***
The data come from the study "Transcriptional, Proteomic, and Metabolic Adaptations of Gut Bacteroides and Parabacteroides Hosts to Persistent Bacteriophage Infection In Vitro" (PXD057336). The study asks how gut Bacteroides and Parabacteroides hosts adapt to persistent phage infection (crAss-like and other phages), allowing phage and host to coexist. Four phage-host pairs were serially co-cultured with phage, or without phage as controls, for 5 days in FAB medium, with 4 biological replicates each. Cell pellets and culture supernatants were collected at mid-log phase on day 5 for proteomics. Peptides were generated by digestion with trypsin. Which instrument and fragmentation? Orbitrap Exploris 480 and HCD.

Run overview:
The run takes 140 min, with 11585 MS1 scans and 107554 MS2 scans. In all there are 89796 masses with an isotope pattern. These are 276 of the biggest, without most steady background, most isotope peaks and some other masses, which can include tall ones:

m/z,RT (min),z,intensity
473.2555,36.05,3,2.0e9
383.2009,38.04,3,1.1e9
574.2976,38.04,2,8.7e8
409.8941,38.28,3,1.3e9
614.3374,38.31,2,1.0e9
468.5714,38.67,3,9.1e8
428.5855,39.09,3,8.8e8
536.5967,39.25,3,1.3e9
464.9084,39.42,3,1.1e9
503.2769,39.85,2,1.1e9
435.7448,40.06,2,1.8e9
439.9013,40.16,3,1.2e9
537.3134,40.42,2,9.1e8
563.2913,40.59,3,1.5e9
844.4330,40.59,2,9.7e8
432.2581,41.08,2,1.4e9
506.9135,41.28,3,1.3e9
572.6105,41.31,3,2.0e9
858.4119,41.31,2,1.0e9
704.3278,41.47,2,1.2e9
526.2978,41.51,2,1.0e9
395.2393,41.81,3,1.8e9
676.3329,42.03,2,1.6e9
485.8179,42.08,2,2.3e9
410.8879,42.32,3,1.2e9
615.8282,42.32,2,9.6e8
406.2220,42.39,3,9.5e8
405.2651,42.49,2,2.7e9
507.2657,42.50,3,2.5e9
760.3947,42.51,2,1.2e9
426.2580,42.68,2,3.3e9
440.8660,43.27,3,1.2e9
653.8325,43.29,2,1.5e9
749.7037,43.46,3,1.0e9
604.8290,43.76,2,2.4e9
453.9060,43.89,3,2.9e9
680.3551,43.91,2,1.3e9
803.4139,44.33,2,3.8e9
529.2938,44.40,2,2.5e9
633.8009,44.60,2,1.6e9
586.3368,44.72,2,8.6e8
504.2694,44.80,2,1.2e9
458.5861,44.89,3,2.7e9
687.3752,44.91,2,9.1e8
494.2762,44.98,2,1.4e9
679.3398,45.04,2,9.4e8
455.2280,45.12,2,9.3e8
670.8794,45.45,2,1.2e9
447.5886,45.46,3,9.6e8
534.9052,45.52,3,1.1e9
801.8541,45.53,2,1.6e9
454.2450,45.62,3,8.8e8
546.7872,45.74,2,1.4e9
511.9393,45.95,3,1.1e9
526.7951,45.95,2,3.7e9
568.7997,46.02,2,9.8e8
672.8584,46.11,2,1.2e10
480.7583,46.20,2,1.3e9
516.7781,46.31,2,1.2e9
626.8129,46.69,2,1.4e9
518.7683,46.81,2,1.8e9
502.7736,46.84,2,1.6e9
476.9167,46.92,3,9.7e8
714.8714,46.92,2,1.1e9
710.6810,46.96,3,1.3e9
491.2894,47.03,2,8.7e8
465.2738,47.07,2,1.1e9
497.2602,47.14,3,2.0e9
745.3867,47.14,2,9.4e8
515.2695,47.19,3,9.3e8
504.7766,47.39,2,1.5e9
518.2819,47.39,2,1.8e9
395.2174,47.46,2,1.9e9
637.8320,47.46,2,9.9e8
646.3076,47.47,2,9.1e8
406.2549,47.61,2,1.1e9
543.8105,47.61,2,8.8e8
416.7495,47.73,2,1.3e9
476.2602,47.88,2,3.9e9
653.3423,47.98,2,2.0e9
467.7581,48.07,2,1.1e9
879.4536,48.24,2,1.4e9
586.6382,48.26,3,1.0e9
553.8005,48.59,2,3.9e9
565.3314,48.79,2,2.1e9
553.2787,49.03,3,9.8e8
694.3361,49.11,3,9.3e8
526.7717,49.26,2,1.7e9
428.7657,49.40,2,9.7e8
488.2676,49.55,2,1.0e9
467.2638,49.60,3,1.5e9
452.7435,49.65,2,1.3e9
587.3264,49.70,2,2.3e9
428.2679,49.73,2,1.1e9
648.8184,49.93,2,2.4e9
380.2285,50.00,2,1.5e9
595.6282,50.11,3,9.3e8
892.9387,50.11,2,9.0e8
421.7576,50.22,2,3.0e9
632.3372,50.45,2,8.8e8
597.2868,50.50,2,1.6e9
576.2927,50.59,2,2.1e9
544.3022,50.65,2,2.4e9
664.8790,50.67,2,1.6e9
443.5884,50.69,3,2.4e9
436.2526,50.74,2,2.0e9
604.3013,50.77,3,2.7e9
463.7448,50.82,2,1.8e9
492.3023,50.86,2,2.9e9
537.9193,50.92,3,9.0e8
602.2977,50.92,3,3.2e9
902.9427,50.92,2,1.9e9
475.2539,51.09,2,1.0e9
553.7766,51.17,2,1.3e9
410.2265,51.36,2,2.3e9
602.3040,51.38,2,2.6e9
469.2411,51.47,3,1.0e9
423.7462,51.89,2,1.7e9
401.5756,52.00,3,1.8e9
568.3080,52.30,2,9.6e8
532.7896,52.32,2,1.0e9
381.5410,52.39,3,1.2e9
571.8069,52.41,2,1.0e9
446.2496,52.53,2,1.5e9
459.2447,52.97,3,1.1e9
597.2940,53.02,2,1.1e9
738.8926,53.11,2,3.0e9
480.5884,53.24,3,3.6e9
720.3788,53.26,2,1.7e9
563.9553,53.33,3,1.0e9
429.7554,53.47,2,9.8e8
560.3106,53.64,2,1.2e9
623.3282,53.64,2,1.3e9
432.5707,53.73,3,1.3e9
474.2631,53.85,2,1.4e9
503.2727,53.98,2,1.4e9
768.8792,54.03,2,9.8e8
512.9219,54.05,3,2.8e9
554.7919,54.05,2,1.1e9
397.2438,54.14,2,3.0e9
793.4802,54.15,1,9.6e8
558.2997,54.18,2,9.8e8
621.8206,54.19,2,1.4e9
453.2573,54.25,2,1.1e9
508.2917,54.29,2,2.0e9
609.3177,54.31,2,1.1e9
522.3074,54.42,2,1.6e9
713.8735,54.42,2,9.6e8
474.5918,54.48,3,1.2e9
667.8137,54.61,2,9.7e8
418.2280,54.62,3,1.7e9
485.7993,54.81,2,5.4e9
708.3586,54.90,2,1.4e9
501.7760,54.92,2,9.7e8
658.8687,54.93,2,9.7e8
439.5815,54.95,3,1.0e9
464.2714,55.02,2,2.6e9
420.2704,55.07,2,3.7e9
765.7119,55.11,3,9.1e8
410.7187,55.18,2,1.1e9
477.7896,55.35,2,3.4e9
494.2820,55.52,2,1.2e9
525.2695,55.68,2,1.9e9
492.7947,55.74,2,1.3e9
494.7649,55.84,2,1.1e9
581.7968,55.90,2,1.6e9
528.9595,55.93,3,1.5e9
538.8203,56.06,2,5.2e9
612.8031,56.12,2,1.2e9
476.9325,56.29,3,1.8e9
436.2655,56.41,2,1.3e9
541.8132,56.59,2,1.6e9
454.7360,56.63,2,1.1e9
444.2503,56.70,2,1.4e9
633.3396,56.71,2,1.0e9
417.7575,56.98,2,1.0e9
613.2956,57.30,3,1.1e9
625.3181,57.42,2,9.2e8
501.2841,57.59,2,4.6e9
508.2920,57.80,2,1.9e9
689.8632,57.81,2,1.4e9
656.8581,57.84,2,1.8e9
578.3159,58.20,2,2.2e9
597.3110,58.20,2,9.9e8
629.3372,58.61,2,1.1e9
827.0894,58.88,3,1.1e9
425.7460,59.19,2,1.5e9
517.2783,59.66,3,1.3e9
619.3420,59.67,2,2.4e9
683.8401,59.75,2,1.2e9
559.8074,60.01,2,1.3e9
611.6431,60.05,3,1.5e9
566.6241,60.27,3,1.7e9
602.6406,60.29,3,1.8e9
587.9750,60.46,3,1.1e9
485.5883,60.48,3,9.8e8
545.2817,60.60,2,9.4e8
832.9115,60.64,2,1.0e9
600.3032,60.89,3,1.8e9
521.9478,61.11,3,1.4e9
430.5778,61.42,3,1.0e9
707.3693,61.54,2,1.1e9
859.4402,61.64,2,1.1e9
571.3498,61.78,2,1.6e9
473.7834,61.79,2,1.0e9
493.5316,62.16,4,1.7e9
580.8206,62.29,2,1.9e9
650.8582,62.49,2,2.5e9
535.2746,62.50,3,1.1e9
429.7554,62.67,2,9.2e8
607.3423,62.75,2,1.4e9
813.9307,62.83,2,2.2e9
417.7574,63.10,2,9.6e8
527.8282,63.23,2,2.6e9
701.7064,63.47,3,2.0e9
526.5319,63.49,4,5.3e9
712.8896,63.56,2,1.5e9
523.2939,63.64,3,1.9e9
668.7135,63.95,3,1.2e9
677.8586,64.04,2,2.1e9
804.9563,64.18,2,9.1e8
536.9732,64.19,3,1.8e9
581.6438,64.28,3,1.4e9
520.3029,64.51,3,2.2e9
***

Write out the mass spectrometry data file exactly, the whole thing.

The data come from the study "Transcriptional, Proteomic, and Metabolic Adaptations of Gut Bacteroides and Parabacteroides Hosts to Persistent Bacteriophage Infection In Vitro" (PXD057336). The study asks how gut Bacteroides and Parabacteroides hosts adapt to persistent phage infection (crAss-like and other phages), allowing phage and host to coexist. Four phage-host pairs were serially co-cultured with phage, or without phage as controls, for 5 days in FAB medium, with 4 biological replicates each. Cell pellets and culture supernatants were collected at mid-log phase on day 5 for proteomics. Peptides were generated by digestion with trypsin. Which instrument and fragmentation? Orbitrap Exploris 480 and HCD.

Run overview:
The run takes 140 min, with 11585 MS1 scans and 107554 MS2 scans. In all there are 89796 masses with an isotope pattern. These are 276 of the biggest, without most steady background, most isotope peaks and some other masses, which can include tall ones:

m/z,RT (min),z,intensity
473.2555,36.05,3,2.0e9
383.2009,38.04,3,1.1e9
574.2976,38.04,2,8.7e8
409.8941,38.28,3,1.3e9
614.3374,38.31,2,1.0e9
468.5714,38.67,3,9.1e8
428.5855,39.09,3,8.8e8
536.5967,39.25,3,1.3e9
464.9084,39.42,3,1.1e9
503.2769,39.85,2,1.1e9
435.7448,40.06,2,1.8e9
439.9013,40.16,3,1.2e9
537.3134,40.42,2,9.1e8
563.2913,40.59,3,1.5e9
844.4330,40.59,2,9.7e8
432.2581,41.08,2,1.4e9
506.9135,41.28,3,1.3e9
572.6105,41.31,3,2.0e9
858.4119,41.31,2,1.0e9
704.3278,41.47,2,1.2e9
526.2978,41.51,2,1.0e9
395.2393,41.81,3,1.8e9
676.3329,42.03,2,1.6e9
485.8179,42.08,2,2.3e9
410.8879,42.32,3,1.2e9
615.8282,42.32,2,9.6e8
406.2220,42.39,3,9.5e8
405.2651,42.49,2,2.7e9
507.2657,42.50,3,2.5e9
760.3947,42.51,2,1.2e9
426.2580,42.68,2,3.3e9
440.8660,43.27,3,1.2e9
653.8325,43.29,2,1.5e9
749.7037,43.46,3,1.0e9
604.8290,43.76,2,2.4e9
453.9060,43.89,3,2.9e9
680.3551,43.91,2,1.3e9
803.4139,44.33,2,3.8e9
529.2938,44.40,2,2.5e9
633.8009,44.60,2,1.6e9
586.3368,44.72,2,8.6e8
504.2694,44.80,2,1.2e9
458.5861,44.89,3,2.7e9
687.3752,44.91,2,9.1e8
494.2762,44.98,2,1.4e9
679.3398,45.04,2,9.4e8
455.2280,45.12,2,9.3e8
670.8794,45.45,2,1.2e9
447.5886,45.46,3,9.6e8
534.9052,45.52,3,1.1e9
801.8541,45.53,2,1.6e9
454.2450,45.62,3,8.8e8
546.7872,45.74,2,1.4e9
511.9393,45.95,3,1.1e9
526.7951,45.95,2,3.7e9
568.7997,46.02,2,9.8e8
672.8584,46.11,2,1.2e10
480.7583,46.20,2,1.3e9
516.7781,46.31,2,1.2e9
626.8129,46.69,2,1.4e9
518.7683,46.81,2,1.8e9
502.7736,46.84,2,1.6e9
476.9167,46.92,3,9.7e8
714.8714,46.92,2,1.1e9
710.6810,46.96,3,1.3e9
491.2894,47.03,2,8.7e8
465.2738,47.07,2,1.1e9
497.2602,47.14,3,2.0e9
745.3867,47.14,2,9.4e8
515.2695,47.19,3,9.3e8
504.7766,47.39,2,1.5e9
518.2819,47.39,2,1.8e9
395.2174,47.46,2,1.9e9
637.8320,47.46,2,9.9e8
646.3076,47.47,2,9.1e8
406.2549,47.61,2,1.1e9
543.8105,47.61,2,8.8e8
416.7495,47.73,2,1.3e9
476.2602,47.88,2,3.9e9
653.3423,47.98,2,2.0e9
467.7581,48.07,2,1.1e9
879.4536,48.24,2,1.4e9
586.6382,48.26,3,1.0e9
553.8005,48.59,2,3.9e9
565.3314,48.79,2,2.1e9
553.2787,49.03,3,9.8e8
694.3361,49.11,3,9.3e8
526.7717,49.26,2,1.7e9
428.7657,49.40,2,9.7e8
488.2676,49.55,2,1.0e9
467.2638,49.60,3,1.5e9
452.7435,49.65,2,1.3e9
587.3264,49.70,2,2.3e9
428.2679,49.73,2,1.1e9
648.8184,49.93,2,2.4e9
380.2285,50.00,2,1.5e9
595.6282,50.11,3,9.3e8
892.9387,50.11,2,9.0e8
421.7576,50.22,2,3.0e9
632.3372,50.45,2,8.8e8
597.2868,50.50,2,1.6e9
576.2927,50.59,2,2.1e9
544.3022,50.65,2,2.4e9
664.8790,50.67,2,1.6e9
443.5884,50.69,3,2.4e9
436.2526,50.74,2,2.0e9
604.3013,50.77,3,2.7e9
463.7448,50.82,2,1.8e9
492.3023,50.86,2,2.9e9
537.9193,50.92,3,9.0e8
602.2977,50.92,3,3.2e9
902.9427,50.92,2,1.9e9
475.2539,51.09,2,1.0e9
553.7766,51.17,2,1.3e9
410.2265,51.36,2,2.3e9
602.3040,51.38,2,2.6e9
469.2411,51.47,3,1.0e9
423.7462,51.89,2,1.7e9
401.5756,52.00,3,1.8e9
568.3080,52.30,2,9.6e8
532.7896,52.32,2,1.0e9
381.5410,52.39,3,1.2e9
571.8069,52.41,2,1.0e9
446.2496,52.53,2,1.5e9
459.2447,52.97,3,1.1e9
597.2940,53.02,2,1.1e9
738.8926,53.11,2,3.0e9
480.5884,53.24,3,3.6e9
720.3788,53.26,2,1.7e9
563.9553,53.33,3,1.0e9
429.7554,53.47,2,9.8e8
560.3106,53.64,2,1.2e9
623.3282,53.64,2,1.3e9
432.5707,53.73,3,1.3e9
474.2631,53.85,2,1.4e9
503.2727,53.98,2,1.4e9
768.8792,54.03,2,9.8e8
512.9219,54.05,3,2.8e9
554.7919,54.05,2,1.1e9
397.2438,54.14,2,3.0e9
793.4802,54.15,1,9.6e8
558.2997,54.18,2,9.8e8
621.8206,54.19,2,1.4e9
453.2573,54.25,2,1.1e9
508.2917,54.29,2,2.0e9
609.3177,54.31,2,1.1e9
522.3074,54.42,2,1.6e9
713.8735,54.42,2,9.6e8
474.5918,54.48,3,1.2e9
667.8137,54.61,2,9.7e8
418.2280,54.62,3,1.7e9
485.7993,54.81,2,5.4e9
708.3586,54.90,2,1.4e9
501.7760,54.92,2,9.7e8
658.8687,54.93,2,9.7e8
439.5815,54.95,3,1.0e9
464.2714,55.02,2,2.6e9
420.2704,55.07,2,3.7e9
765.7119,55.11,3,9.1e8
410.7187,55.18,2,1.1e9
477.7896,55.35,2,3.4e9
494.2820,55.52,2,1.2e9
525.2695,55.68,2,1.9e9
492.7947,55.74,2,1.3e9
494.7649,55.84,2,1.1e9
581.7968,55.90,2,1.6e9
528.9595,55.93,3,1.5e9
538.8203,56.06,2,5.2e9
612.8031,56.12,2,1.2e9
476.9325,56.29,3,1.8e9
436.2655,56.41,2,1.3e9
541.8132,56.59,2,1.6e9
454.7360,56.63,2,1.1e9
444.2503,56.70,2,1.4e9
633.3396,56.71,2,1.0e9
417.7575,56.98,2,1.0e9
613.2956,57.30,3,1.1e9
625.3181,57.42,2,9.2e8
501.2841,57.59,2,4.6e9
508.2920,57.80,2,1.9e9
689.8632,57.81,2,1.4e9
656.8581,57.84,2,1.8e9
578.3159,58.20,2,2.2e9
597.3110,58.20,2,9.9e8
629.3372,58.61,2,1.1e9
827.0894,58.88,3,1.1e9
425.7460,59.19,2,1.5e9
517.2783,59.66,3,1.3e9
619.3420,59.67,2,2.4e9
683.8401,59.75,2,1.2e9
559.8074,60.01,2,1.3e9
611.6431,60.05,3,1.5e9
566.6241,60.27,3,1.7e9
602.6406,60.29,3,1.8e9
587.9750,60.46,3,1.1e9
485.5883,60.48,3,9.8e8
545.2817,60.60,2,9.4e8
832.9115,60.64,2,1.0e9
600.3032,60.89,3,1.8e9
521.9478,61.11,3,1.4e9
430.5778,61.42,3,1.0e9
707.3693,61.54,2,1.1e9
859.4402,61.64,2,1.1e9
571.3498,61.78,2,1.6e9
473.7834,61.79,2,1.0e9
493.5316,62.16,4,1.7e9
580.8206,62.29,2,1.9e9
650.8582,62.49,2,2.5e9
535.2746,62.50,3,1.1e9
429.7554,62.67,2,9.2e8
607.3423,62.75,2,1.4e9
813.9307,62.83,2,2.2e9
417.7574,63.10,2,9.6e8
527.8282,63.23,2,2.6e9
701.7064,63.47,3,2.0e9
526.5319,63.49,4,5.3e9
712.8896,63.56,2,1.5e9
523.2939,63.64,3,1.9e9
668.7135,63.95,3,1.2e9
677.8586,64.04,2,2.1e9
804.9563,64.18,2,9.1e8
536.9732,64.19,3,1.8e9
581.6438,64.28,3,1.4e9
520.3029,64.51,3,2.2e9